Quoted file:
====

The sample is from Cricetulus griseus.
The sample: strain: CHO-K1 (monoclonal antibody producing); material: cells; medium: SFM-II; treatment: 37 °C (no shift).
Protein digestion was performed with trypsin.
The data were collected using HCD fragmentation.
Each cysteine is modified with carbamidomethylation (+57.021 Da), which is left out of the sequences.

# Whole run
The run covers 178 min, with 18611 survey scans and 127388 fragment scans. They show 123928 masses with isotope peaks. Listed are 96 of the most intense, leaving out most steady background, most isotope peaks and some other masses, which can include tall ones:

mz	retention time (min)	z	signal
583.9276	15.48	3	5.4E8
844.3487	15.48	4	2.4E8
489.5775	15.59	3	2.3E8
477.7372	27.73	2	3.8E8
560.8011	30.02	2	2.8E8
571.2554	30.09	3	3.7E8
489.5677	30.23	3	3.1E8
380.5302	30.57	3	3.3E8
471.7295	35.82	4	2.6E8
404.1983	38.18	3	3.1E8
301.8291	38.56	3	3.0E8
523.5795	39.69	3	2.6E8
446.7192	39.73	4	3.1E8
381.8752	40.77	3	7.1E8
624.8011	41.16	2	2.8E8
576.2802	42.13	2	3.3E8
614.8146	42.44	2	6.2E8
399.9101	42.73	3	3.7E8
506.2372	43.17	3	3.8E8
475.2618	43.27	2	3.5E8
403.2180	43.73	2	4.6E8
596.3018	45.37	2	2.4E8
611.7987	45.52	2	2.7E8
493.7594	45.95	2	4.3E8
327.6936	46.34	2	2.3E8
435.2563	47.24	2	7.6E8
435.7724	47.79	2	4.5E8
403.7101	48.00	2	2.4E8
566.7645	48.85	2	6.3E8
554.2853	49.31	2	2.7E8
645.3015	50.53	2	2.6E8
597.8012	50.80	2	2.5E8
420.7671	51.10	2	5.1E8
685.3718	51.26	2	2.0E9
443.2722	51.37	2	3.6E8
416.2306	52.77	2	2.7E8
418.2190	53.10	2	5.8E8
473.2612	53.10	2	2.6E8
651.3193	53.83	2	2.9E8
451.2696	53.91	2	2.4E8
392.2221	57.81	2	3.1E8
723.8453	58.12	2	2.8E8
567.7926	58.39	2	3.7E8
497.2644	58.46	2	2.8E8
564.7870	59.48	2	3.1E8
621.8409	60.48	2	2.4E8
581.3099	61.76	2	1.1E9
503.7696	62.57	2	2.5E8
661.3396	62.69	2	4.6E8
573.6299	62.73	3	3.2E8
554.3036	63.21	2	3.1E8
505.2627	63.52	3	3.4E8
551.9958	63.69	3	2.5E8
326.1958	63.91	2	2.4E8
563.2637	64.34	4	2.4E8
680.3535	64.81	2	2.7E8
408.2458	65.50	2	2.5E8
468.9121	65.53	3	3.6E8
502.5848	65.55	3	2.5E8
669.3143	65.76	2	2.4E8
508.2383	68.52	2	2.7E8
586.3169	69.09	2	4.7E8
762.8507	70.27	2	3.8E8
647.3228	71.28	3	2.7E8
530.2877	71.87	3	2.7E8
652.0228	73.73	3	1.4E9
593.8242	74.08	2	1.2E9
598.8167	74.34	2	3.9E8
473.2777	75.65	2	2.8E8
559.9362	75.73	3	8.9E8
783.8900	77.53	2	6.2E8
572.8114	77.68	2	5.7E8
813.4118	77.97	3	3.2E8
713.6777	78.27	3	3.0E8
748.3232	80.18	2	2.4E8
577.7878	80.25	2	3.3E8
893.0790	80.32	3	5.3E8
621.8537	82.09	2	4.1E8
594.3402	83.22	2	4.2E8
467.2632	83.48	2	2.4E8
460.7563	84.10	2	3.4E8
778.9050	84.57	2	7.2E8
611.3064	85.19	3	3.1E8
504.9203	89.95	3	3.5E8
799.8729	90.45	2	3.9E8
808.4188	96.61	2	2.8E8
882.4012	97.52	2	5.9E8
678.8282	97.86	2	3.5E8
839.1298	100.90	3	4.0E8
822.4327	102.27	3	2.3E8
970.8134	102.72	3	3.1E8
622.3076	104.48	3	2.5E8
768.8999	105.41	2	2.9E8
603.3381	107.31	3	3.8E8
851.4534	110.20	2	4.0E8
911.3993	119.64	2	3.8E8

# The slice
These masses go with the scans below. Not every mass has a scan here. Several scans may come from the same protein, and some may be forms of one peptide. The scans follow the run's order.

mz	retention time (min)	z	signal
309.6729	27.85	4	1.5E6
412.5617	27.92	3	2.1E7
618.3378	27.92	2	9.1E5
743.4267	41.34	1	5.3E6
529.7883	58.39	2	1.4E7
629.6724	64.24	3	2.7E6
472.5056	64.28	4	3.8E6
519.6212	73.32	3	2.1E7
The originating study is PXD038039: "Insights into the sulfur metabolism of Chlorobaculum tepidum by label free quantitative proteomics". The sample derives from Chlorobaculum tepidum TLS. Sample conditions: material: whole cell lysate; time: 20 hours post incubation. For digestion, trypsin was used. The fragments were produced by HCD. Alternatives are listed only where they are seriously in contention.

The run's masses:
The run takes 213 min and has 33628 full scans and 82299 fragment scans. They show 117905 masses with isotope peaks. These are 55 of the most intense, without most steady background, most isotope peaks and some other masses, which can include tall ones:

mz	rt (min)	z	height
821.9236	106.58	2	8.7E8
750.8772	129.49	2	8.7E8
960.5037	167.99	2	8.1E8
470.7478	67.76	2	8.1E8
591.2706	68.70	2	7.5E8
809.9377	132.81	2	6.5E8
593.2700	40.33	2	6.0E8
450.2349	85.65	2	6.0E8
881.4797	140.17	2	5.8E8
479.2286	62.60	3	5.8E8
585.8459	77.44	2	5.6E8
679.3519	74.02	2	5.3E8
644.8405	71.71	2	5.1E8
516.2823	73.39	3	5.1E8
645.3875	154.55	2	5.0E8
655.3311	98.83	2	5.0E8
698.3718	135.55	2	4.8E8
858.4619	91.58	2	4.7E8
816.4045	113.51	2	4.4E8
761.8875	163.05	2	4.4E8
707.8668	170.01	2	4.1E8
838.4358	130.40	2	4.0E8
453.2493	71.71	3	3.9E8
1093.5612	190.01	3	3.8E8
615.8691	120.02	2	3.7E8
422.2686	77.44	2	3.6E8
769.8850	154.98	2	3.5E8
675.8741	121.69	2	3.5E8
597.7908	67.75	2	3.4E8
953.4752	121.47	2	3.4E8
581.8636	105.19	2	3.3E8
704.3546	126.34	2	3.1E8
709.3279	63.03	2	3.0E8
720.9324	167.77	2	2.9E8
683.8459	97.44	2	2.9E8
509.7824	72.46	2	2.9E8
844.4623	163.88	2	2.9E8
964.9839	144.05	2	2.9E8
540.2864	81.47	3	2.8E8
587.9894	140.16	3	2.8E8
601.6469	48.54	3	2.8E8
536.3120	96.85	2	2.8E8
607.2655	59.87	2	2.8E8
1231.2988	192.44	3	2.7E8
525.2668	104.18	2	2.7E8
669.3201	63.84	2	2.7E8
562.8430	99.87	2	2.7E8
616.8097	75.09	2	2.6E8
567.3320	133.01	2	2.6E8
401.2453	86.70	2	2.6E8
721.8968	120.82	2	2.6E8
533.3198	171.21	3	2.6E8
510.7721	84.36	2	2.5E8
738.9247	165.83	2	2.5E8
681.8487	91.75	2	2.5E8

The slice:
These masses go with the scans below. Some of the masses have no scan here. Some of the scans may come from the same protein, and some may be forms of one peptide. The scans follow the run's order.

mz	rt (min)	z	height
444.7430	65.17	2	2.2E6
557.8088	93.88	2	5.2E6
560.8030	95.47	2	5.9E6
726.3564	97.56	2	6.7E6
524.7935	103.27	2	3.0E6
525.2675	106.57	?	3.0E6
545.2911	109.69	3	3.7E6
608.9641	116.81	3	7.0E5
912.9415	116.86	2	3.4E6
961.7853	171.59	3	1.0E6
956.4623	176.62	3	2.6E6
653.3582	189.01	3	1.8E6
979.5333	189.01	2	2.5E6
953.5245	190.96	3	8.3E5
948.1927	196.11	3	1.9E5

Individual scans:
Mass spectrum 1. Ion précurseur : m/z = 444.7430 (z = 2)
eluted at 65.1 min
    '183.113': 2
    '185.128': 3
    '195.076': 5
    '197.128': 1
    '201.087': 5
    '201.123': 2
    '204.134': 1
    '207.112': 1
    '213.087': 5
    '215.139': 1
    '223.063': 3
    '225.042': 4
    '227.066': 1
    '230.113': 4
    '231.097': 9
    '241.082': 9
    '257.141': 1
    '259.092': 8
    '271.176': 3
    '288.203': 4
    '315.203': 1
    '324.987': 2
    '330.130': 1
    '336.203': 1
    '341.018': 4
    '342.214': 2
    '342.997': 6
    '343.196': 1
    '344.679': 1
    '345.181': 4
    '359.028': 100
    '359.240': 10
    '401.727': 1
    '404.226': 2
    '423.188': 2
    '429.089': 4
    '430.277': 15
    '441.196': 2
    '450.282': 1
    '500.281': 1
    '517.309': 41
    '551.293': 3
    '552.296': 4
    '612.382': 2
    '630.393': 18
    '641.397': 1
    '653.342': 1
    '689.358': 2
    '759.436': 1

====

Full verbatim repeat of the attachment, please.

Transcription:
The sample is from Cricetulus griseus.
The sample: strain: CHO-K1 (monoclonal antibody producing); material: cells; medium: SFM-II; treatment: 37 °C (no shift).
Protein digestion was performed with trypsin.
The data were collected using HCD fragmentation.
Each cysteine is modified with carbamidomethylation (+57.021 Da), which is left out of the sequences.

# Whole run
The run covers 178 min, with 18611 survey scans and 127388 fragment scans. They show 123928 masses with isotope peaks. Listed are 96 of the most intense, leaving out most steady background, most isotope peaks and some other masses, which can include tall ones:

mz	retention time (min)	z	signal
583.9276	15.48	3	5.4E8
844.3487	15.48	4	2.4E8
489.5775	15.59	3	2.3E8
477.7372	27.73	2	3.8E8
560.8011	30.02	2	2.8E8
571.2554	30.09	3	3.7E8
489.5677	30.23	3	3.1E8
380.5302	30.57	3	3.3E8
471.7295	35.82	4	2.6E8
404.1983	38.18	3	3.1E8
301.8291	38.56	3	3.0E8
523.5795	39.69	3	2.6E8
446.7192	39.73	4	3.1E8
381.8752	40.77	3	7.1E8
624.8011	41.16	2	2.8E8
576.2802	42.13	2	3.3E8
614.8146	42.44	2	6.2E8
399.9101	42.73	3	3.7E8
506.2372	43.17	3	3.8E8
475.2618	43.27	2	3.5E8
403.2180	43.73	2	4.6E8
596.3018	45.37	2	2.4E8
611.7987	45.52	2	2.7E8
493.7594	45.95	2	4.3E8
327.6936	46.34	2	2.3E8
435.2563	47.24	2	7.6E8
435.7724	47.79	2	4.5E8
403.7101	48.00	2	2.4E8
566.7645	48.85	2	6.3E8
554.2853	49.31	2	2.7E8
645.3015	50.53	2	2.6E8
597.8012	50.80	2	2.5E8
420.7671	51.10	2	5.1E8
685.3718	51.26	2	2.0E9
443.2722	51.37	2	3.6E8
416.2306	52.77	2	2.7E8
418.2190	53.10	2	5.8E8
473.2612	53.10	2	2.6E8
651.3193	53.83	2	2.9E8
451.2696	53.91	2	2.4E8
392.2221	57.81	2	3.1E8
723.8453	58.12	2	2.8E8
567.7926	58.39	2	3.7E8
497.2644	58.46	2	2.8E8
564.7870	59.48	2	3.1E8
621.8409	60.48	2	2.4E8
581.3099	61.76	2	1.1E9
503.7696	62.57	2	2.5E8
661.3396	62.69	2	4.6E8
573.6299	62.73	3	3.2E8
554.3036	63.21	2	3.1E8
505.2627	63.52	3	3.4E8
551.9958	63.69	3	2.5E8
326.1958	63.91	2	2.4E8
563.2637	64.34	4	2.4E8
680.3535	64.81	2	2.7E8
408.2458	65.50	2	2.5E8
468.9121	65.53	3	3.6E8
502.5848	65.55	3	2.5E8
669.3143	65.76	2	2.4E8
508.2383	68.52	2	2.7E8
586.3169	69.09	2	4.7E8
762.8507	70.27	2	3.8E8
647.3228	71.28	3	2.7E8
530.2877	71.87	3	2.7E8
652.0228	73.73	3	1.4E9
593.8242	74.08	2	1.2E9
598.8167	74.34	2	3.9E8
473.2777	75.65	2	2.8E8
559.9362	75.73	3	8.9E8
783.8900	77.53	2	6.2E8
572.8114	77.68	2	5.7E8
813.4118	77.97	3	3.2E8
713.6777	78.27	3	3.0E8
748.3232	80.18	2	2.4E8
577.7878	80.25	2	3.3E8
893.0790	80.32	3	5.3E8
621.8537	82.09	2	4.1E8
594.3402	83.22	2	4.2E8
467.2632	83.48	2	2.4E8
460.7563	84.10	2	3.4E8
778.9050	84.57	2	7.2E8
611.3064	85.19	3	3.1E8
504.9203	89.95	3	3.5E8
799.8729	90.45	2	3.9E8
808.4188	96.61	2	2.8E8
882.4012	97.52	2	5.9E8
678.8282	97.86	2	3.5E8
839.1298	100.90	3	4.0E8
822.4327	102.27	3	2.3E8
970.8134	102.72	3	3.1E8
622.3076	104.48	3	2.5E8
768.8999	105.41	2	2.9E8
603.3381	107.31	3	3.8E8
851.4534	110.20	2	4.0E8
911.3993	119.64	2	3.8E8

# The slice
These masses go with the scans below. Not every mass has a scan here. Several scans may come from the same protein, and some may be forms of one peptide. The scans follow the run's order.

mz	retention time (min)	z	signal
309.6729	27.85	4	1.5E6
412.5617	27.92	3	2.1E7
618.3378	27.92	2	9.1E5
743.4267	41.34	1	5.3E6
529.7883	58.39	2	1.4E7
629.6724	64.24	3	2.7E6
472.5056	64.28	4	3.8E6
519.6212	73.32	3	2.1E7
The originating study is PXD038039: "Insights into the sulfur metabolism of Chlorobaculum tepidum by label free quantitative proteomics". The sample derives from Chlorobaculum tepidum TLS. Sample conditions: material: whole cell lysate; time: 20 hours post incubation. For digestion, trypsin was used. The fragments were produced by HCD. Alternatives are listed only where they are seriously in contention.

The run's masses:
The run takes 213 min and has 33628 full scans and 82299 fragment scans. They show 117905 masses with isotope peaks. These are 55 of the most intense, without most steady background, most isotope peaks and some other masses, which can include tall ones:

mz	rt (min)	z	height
821.9236	106.58	2	8.7E8
750.8772	129.49	2	8.7E8
960.5037	167.99	2	8.1E8
470.7478	67.76	2	8.1E8
591.2706	68.70	2	7.5E8
809.9377	132.81	2	6.5E8
593.2700	40.33	2	6.0E8
450.2349	85.65	2	6.0E8
881.4797	140.17	2	5.8E8
479.2286	62.60	3	5.8E8
585.8459	77.44	2	5.6E8
679.3519	74.02	2	5.3E8
644.8405	71.71	2	5.1E8
516.2823	73.39	3	5.1E8
645.3875	154.55	2	5.0E8
655.3311	98.83	2	5.0E8
698.3718	135.55	2	4.8E8
858.4619	91.58	2	4.7E8
816.4045	113.51	2	4.4E8
761.8875	163.05	2	4.4E8
707.8668	170.01	2	4.1E8
838.4358	130.40	2	4.0E8
453.2493	71.71	3	3.9E8
1093.5612	190.01	3	3.8E8
615.8691	120.02	2	3.7E8
422.2686	77.44	2	3.6E8
769.8850	154.98	2	3.5E8
675.8741	121.69	2	3.5E8
597.7908	67.75	2	3.4E8
953.4752	121.47	2	3.4E8
581.8636	105.19	2	3.3E8
704.3546	126.34	2	3.1E8
709.3279	63.03	2	3.0E8
720.9324	167.77	2	2.9E8
683.8459	97.44	2	2.9E8
509.7824	72.46	2	2.9E8
844.4623	163.88	2	2.9E8
964.9839	144.05	2	2.9E8
540.2864	81.47	3	2.8E8
587.9894	140.16	3	2.8E8
601.6469	48.54	3	2.8E8
536.3120	96.85	2	2.8E8
607.2655	59.87	2	2.8E8
1231.2988	192.44	3	2.7E8
525.2668	104.18	2	2.7E8
669.3201	63.84	2	2.7E8
562.8430	99.87	2	2.7E8
616.8097	75.09	2	2.6E8
567.3320	133.01	2	2.6E8
401.2453	86.70	2	2.6E8
721.8968	120.82	2	2.6E8
533.3198	171.21	3	2.6E8
510.7721	84.36	2	2.5E8
738.9247	165.83	2	2.5E8
681.8487	91.75	2	2.5E8

The slice:
These masses go with the scans below. Some of the masses have no scan here. Some of the scans may come from the same protein, and some may be forms of one peptide. The scans follow the run's order.

mz	rt (min)	z	height
444.7430	65.17	2	2.2E6
557.8088	93.88	2	5.2E6
560.8030	95.47	2	5.9E6
726.3564	97.56	2	6.7E6
524.7935	103.27	2	3.0E6
525.2675	106.57	?	3.0E6
545.2911	109.69	3	3.7E6
608.9641	116.81	3	7.0E5
912.9415	116.86	2	3.4E6
961.7853	171.59	3	1.0E6
956.4623	176.62	3	2.6E6
653.3582	189.01	3	1.8E6
979.5333	189.01	2	2.5E6
953.5245	190.96	3	8.3E5
948.1927	196.11	3	1.9E5

Individual scans:
Mass spectrum 1. Ion précurseur : m/z = 444.7430 (z = 2)
eluted at 65.1 min
    '183.113': 2
    '185.128': 3
    '195.076': 5
    '197.128': 1
    '201.087': 5
    '201.123': 2
    '204.134': 1
    '207.112': 1
    '213.087': 5
    '215.139': 1
    '223.063': 3
    '225.042': 4
    '227.066': 1
    '230.113': 4
    '231.097': 9
    '241.082': 9
    '257.141': 1
    '259.092': 8
    '271.176': 3
    '288.203': 4
    '315.203': 1
    '324.987': 2
    '330.130': 1
    '336.203': 1
    '341.018': 4
    '342.214': 2
    '342.997': 6
    '343.196': 1
    '344.679': 1
    '345.181': 4
    '359.028': 100
    '359.240': 10
    '401.727': 1
    '404.226': 2
    '423.188': 2
    '429.089': 4
    '430.277': 15
    '441.196': 2
    '450.282': 1
    '500.281': 1
    '517.309': 41
    '551.293': 3
    '552.296': 4
    '612.382': 2
    '630.393': 18
    '641.397': 1
    '653.342': 1
    '689.358': 2
    '759.436': 1